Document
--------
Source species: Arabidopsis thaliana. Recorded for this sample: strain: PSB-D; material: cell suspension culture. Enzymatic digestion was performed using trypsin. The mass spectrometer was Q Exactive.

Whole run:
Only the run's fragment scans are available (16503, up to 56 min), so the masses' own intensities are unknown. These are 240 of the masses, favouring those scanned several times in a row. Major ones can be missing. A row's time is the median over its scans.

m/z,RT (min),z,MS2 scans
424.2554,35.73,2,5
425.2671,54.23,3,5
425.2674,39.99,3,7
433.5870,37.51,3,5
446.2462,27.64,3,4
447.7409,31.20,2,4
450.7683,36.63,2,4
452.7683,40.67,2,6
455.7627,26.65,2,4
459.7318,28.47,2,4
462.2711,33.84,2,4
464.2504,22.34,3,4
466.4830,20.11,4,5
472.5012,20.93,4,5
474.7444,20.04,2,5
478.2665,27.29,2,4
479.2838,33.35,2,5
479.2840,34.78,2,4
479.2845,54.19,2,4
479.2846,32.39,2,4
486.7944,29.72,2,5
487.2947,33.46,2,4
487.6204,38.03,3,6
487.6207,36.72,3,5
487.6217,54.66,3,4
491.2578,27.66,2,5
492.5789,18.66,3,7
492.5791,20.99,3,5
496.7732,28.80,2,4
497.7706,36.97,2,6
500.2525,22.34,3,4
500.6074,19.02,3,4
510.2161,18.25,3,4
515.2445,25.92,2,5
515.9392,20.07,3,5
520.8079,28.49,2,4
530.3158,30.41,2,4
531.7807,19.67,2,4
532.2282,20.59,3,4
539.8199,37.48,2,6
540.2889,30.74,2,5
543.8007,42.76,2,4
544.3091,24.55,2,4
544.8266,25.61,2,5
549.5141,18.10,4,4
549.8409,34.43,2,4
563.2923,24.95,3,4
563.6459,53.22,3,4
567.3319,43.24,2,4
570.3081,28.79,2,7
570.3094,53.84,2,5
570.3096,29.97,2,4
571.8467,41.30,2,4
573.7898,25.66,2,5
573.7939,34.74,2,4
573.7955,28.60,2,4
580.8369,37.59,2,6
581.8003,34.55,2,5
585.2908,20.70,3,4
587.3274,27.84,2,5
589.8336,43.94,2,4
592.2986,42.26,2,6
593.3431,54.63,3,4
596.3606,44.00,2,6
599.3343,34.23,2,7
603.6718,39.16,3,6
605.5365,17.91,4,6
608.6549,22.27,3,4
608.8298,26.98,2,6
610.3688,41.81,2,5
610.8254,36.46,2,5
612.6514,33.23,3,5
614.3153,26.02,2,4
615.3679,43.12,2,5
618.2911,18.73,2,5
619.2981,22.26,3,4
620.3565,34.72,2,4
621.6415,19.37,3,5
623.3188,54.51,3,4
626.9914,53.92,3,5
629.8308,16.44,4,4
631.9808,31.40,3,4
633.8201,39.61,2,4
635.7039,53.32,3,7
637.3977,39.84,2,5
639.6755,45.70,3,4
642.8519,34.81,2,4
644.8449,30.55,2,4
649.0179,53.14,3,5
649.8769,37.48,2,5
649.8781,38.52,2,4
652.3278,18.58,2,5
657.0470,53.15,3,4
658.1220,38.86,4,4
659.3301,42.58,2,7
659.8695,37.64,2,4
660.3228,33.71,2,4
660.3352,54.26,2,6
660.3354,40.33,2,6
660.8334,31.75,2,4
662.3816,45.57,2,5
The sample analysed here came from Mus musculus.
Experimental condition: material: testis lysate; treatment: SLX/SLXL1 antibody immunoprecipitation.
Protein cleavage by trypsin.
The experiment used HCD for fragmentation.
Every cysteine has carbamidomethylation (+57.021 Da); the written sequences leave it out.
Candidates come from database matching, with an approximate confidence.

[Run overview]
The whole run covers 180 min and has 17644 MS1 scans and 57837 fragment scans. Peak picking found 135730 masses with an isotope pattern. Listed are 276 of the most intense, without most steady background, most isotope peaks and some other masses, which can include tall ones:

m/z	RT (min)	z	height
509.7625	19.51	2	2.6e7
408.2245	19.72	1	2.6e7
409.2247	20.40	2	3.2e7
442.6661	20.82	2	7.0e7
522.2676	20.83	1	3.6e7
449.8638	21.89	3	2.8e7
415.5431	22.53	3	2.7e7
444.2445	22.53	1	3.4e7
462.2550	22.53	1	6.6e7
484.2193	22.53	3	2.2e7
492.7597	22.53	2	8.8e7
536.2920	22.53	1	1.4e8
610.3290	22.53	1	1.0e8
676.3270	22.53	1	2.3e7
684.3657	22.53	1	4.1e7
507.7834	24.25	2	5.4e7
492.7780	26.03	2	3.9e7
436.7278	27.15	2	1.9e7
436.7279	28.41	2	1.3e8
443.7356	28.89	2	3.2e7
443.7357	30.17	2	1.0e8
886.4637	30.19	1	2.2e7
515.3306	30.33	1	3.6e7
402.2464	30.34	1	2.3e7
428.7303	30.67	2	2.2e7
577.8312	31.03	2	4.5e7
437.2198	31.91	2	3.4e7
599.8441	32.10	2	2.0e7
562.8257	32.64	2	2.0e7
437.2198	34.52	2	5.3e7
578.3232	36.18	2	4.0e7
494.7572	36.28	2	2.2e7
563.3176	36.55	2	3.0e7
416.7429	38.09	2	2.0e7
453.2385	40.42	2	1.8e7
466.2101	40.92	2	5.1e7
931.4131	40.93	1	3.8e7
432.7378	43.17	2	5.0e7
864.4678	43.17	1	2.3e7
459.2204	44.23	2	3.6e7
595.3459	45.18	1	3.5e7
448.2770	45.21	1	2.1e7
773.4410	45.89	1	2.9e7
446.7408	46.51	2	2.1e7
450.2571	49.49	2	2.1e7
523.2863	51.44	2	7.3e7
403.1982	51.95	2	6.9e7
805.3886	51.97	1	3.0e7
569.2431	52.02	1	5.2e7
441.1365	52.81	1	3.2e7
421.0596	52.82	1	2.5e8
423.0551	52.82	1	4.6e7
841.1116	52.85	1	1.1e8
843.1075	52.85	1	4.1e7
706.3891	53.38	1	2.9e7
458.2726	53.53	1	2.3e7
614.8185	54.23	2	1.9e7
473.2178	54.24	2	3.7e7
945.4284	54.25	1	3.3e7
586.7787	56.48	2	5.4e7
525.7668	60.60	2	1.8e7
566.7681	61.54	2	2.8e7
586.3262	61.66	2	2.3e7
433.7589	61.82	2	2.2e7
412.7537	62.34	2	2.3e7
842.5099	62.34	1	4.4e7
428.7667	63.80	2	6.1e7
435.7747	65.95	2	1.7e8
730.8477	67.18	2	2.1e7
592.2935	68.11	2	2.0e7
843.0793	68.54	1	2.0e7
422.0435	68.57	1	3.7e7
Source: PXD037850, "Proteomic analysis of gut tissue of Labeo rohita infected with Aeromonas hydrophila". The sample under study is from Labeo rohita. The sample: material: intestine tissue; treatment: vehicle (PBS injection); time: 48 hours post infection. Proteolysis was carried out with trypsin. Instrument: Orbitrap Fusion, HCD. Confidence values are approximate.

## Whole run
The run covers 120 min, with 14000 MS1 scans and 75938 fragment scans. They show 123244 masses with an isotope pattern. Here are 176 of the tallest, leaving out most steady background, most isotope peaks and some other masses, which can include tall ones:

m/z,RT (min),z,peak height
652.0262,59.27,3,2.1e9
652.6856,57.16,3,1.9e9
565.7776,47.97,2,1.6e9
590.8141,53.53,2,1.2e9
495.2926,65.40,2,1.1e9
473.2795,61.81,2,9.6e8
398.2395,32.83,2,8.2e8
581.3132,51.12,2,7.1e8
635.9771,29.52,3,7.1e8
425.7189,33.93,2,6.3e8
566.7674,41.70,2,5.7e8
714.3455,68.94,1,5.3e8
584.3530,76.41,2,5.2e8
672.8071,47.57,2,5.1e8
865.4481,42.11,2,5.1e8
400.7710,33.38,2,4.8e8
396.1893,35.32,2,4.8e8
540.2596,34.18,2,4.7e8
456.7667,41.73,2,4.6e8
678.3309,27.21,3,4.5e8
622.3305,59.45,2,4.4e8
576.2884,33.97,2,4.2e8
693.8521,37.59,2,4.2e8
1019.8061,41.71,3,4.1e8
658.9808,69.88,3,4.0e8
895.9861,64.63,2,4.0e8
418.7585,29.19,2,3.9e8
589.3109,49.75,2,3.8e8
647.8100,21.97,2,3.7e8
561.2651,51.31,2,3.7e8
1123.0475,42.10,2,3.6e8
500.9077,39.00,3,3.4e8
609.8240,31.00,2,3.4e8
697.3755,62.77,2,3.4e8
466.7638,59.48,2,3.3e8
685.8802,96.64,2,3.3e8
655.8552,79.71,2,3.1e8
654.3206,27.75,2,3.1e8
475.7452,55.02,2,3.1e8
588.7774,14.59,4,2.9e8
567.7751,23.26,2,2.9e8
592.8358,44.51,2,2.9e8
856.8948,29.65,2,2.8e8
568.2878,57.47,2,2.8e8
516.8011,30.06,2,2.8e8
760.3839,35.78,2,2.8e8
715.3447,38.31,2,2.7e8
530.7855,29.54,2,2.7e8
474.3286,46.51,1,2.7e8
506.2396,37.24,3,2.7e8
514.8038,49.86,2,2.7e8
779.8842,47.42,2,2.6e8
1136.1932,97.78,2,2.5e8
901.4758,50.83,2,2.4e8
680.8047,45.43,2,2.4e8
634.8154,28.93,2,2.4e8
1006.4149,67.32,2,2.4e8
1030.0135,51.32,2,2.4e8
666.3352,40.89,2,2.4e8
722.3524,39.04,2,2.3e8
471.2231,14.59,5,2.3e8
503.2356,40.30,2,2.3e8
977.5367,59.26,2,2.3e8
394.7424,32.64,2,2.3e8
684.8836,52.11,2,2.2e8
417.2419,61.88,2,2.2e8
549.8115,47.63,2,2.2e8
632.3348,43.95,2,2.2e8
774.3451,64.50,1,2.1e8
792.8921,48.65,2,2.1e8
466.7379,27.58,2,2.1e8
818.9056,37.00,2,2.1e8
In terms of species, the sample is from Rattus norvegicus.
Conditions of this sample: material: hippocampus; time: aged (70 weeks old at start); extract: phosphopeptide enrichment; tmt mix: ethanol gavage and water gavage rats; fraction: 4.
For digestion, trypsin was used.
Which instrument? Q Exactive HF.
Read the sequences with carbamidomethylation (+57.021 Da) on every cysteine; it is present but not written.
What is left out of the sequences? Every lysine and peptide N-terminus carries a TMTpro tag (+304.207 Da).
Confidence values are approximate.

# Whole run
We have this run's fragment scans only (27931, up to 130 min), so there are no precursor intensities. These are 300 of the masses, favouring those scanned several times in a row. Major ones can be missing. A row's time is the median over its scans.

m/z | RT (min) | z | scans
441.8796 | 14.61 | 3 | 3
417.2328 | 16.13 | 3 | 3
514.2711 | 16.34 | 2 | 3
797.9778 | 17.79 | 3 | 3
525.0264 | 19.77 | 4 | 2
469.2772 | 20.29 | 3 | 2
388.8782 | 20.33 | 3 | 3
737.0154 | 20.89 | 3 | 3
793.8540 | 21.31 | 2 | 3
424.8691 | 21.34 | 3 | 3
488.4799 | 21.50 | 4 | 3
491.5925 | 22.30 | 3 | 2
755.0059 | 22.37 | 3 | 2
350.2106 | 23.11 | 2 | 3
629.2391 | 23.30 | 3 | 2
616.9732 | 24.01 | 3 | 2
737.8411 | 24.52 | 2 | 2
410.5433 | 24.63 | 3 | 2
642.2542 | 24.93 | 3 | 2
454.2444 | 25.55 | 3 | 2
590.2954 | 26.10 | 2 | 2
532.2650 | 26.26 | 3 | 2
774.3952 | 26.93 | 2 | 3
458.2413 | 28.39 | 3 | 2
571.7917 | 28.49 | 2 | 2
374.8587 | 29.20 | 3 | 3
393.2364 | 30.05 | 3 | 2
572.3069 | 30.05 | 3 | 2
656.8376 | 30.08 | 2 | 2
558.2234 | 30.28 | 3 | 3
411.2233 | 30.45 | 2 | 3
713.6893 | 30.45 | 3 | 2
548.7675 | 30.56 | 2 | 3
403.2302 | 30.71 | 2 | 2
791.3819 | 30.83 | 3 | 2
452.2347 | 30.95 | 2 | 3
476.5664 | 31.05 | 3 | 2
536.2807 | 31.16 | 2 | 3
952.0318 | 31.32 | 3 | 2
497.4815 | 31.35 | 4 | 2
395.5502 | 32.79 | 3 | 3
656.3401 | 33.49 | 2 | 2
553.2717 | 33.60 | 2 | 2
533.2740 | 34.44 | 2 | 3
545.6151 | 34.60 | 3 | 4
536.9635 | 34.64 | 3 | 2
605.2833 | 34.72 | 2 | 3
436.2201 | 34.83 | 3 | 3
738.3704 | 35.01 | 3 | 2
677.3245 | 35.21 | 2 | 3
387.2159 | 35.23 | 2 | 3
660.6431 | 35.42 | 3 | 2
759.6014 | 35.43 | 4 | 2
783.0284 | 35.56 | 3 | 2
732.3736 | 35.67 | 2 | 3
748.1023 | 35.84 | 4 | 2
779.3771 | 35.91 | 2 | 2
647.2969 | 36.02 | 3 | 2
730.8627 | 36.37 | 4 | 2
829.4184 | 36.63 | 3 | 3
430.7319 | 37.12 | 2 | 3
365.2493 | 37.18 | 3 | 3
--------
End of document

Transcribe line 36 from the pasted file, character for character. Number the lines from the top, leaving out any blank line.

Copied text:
500.6074,19.02,3,4